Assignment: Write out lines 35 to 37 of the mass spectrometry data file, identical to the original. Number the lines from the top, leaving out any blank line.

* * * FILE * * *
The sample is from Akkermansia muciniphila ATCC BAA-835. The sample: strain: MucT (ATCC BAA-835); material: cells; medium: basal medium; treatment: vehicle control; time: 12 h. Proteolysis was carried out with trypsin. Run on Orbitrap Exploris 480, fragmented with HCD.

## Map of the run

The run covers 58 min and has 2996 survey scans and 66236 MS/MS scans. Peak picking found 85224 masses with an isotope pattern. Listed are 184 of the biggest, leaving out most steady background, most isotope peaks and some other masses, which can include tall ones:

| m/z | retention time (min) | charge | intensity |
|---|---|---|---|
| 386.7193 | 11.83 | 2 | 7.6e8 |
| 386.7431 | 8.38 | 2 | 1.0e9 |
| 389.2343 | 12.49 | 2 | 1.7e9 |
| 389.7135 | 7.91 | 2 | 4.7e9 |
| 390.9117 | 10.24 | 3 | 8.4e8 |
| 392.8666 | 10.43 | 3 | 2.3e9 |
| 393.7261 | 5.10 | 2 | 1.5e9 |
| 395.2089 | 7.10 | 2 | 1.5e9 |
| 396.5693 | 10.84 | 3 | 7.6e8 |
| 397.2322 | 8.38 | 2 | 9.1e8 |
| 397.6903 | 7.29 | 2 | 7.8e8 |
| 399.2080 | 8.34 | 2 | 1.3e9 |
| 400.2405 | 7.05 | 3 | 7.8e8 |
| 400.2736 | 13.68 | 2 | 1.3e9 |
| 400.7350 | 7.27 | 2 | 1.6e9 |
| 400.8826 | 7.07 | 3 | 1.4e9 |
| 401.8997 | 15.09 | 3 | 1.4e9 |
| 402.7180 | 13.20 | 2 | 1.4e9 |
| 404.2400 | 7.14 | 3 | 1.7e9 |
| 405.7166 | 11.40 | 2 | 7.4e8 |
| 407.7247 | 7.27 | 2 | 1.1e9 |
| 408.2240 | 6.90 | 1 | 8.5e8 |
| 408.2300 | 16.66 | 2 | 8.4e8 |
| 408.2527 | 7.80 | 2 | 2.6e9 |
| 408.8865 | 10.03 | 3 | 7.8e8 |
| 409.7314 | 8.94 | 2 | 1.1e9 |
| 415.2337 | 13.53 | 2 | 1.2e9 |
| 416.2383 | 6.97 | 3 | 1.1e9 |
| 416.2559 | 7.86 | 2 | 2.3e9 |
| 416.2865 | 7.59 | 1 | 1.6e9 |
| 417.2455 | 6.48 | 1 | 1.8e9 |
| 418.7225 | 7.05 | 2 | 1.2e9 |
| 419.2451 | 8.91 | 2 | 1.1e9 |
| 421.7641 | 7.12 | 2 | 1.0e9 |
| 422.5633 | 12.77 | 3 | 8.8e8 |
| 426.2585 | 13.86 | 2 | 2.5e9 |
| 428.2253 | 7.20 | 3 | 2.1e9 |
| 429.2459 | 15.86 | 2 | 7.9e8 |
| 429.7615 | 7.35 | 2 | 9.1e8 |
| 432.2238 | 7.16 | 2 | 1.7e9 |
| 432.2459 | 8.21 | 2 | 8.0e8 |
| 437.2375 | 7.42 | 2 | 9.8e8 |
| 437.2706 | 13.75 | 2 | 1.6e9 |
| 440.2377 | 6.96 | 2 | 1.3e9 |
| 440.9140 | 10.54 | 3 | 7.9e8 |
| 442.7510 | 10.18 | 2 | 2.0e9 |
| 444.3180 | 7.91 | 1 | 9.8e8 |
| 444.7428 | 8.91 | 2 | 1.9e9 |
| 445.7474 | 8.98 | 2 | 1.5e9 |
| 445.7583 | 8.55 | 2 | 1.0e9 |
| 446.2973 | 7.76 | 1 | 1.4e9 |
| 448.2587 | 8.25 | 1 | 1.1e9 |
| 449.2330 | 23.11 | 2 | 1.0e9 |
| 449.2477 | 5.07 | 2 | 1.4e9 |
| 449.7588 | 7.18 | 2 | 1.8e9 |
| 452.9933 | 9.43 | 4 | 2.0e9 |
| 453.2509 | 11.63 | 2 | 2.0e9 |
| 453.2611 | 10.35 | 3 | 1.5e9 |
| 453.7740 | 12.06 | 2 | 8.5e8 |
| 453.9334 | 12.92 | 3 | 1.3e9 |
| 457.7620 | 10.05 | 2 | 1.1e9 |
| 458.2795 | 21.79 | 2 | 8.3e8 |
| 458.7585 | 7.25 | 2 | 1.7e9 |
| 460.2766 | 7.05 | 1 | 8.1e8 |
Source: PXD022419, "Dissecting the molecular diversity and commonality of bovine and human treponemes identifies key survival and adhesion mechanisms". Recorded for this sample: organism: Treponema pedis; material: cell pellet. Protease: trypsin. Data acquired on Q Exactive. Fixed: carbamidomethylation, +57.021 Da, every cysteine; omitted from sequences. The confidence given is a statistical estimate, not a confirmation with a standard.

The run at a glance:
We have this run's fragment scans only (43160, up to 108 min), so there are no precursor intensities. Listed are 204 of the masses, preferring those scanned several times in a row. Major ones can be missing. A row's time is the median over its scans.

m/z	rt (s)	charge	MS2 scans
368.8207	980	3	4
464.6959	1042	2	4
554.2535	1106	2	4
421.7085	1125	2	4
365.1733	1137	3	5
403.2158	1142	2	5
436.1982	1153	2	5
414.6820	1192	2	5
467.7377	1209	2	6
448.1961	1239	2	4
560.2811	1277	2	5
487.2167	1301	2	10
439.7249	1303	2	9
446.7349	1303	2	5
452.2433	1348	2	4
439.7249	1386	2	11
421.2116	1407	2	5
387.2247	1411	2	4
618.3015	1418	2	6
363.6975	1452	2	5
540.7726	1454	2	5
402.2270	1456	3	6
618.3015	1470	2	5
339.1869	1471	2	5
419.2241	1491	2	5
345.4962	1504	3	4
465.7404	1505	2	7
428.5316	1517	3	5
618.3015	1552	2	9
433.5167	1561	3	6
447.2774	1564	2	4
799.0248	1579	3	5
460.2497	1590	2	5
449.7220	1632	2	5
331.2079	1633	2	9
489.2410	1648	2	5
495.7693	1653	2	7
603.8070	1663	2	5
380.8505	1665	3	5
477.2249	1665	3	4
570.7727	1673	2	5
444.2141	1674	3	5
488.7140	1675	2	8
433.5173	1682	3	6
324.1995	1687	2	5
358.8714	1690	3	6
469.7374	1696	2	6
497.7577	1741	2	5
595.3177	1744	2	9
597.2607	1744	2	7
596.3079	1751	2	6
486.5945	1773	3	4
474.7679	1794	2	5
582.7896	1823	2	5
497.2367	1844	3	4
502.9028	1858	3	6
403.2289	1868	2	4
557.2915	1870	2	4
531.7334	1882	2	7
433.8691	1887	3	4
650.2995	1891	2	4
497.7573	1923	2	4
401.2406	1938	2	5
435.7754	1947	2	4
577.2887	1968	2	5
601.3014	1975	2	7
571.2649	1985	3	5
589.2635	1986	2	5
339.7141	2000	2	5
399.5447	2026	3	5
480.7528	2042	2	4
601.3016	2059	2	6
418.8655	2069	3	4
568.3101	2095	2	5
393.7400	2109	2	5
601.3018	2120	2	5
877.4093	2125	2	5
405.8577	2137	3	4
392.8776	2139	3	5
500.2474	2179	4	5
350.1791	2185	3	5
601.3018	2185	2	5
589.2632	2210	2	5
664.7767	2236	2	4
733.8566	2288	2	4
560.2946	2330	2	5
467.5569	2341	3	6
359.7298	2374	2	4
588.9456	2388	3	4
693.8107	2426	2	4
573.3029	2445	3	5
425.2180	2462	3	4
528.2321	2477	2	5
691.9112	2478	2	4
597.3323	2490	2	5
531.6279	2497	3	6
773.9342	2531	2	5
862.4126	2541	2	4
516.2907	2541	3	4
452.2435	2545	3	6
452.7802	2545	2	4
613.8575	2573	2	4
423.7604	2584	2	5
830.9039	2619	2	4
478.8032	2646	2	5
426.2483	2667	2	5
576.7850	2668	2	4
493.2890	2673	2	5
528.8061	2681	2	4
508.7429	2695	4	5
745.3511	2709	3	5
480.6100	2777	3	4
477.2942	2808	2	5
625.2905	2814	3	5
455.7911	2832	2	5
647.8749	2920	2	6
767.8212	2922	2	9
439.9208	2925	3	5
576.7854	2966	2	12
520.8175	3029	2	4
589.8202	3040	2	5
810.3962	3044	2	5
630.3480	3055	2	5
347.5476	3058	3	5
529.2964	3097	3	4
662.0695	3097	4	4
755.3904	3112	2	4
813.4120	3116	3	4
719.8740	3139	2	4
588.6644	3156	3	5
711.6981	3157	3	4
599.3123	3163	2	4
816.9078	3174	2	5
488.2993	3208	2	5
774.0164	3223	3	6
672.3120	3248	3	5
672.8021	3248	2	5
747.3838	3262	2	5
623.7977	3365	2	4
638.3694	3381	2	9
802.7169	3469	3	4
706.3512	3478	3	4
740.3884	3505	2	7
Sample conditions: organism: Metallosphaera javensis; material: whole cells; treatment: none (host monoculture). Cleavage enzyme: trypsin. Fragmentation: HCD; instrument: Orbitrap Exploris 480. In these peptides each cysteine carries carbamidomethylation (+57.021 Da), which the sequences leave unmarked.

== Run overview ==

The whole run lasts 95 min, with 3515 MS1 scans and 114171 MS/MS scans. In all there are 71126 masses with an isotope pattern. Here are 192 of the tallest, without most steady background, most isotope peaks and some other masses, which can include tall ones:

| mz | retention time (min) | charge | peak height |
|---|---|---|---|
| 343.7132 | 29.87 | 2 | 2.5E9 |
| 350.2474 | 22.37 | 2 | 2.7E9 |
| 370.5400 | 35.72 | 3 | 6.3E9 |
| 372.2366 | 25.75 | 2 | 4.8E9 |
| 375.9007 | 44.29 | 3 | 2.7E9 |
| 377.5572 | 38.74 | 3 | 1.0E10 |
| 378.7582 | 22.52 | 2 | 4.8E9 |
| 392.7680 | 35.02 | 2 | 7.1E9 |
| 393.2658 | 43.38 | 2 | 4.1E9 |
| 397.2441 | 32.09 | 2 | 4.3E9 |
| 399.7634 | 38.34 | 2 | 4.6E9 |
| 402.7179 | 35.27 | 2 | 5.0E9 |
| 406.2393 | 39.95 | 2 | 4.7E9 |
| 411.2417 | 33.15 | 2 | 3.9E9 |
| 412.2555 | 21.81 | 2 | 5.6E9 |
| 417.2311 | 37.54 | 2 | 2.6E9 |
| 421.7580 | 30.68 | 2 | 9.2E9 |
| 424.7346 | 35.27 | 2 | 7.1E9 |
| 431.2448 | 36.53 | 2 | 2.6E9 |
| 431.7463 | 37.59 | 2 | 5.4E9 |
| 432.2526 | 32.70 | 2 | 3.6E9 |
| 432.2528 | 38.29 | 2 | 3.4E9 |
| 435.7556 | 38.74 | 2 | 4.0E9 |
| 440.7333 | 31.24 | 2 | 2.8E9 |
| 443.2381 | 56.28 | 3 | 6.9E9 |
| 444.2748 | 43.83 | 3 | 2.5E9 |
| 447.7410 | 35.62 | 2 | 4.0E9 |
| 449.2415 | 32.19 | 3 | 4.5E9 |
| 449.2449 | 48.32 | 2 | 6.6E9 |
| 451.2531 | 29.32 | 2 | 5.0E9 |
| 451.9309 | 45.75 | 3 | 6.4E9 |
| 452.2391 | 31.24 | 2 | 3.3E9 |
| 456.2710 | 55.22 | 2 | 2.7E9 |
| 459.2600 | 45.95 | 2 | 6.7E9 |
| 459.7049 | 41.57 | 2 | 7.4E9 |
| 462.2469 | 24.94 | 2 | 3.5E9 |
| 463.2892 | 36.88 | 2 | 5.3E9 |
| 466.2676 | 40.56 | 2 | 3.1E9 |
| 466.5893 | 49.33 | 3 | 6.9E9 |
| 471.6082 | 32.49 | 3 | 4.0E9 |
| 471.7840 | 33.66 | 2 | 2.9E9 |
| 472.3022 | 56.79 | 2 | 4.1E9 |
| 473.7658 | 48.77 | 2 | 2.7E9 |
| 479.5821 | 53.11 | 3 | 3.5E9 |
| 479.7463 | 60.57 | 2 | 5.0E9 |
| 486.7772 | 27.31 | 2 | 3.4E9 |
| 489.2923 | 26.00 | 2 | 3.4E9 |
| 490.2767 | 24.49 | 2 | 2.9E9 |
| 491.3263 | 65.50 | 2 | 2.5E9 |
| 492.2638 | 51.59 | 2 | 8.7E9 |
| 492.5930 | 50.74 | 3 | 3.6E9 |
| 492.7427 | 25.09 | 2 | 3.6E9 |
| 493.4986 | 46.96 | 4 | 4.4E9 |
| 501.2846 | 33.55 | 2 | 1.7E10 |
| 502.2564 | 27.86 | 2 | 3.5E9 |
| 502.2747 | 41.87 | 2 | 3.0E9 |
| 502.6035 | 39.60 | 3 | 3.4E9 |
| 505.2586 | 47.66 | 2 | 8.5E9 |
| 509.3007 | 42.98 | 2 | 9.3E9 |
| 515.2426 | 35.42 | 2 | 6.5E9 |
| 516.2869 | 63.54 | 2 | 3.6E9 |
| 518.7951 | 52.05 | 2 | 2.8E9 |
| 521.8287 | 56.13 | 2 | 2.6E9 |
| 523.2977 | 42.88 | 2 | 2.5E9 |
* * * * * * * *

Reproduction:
| 416.2865 | 7.59 | 1 | 1.6e9 |
| 417.2455 | 6.48 | 1 | 1.8e9 |
| 418.7225 | 7.05 | 2 | 1.2e9 |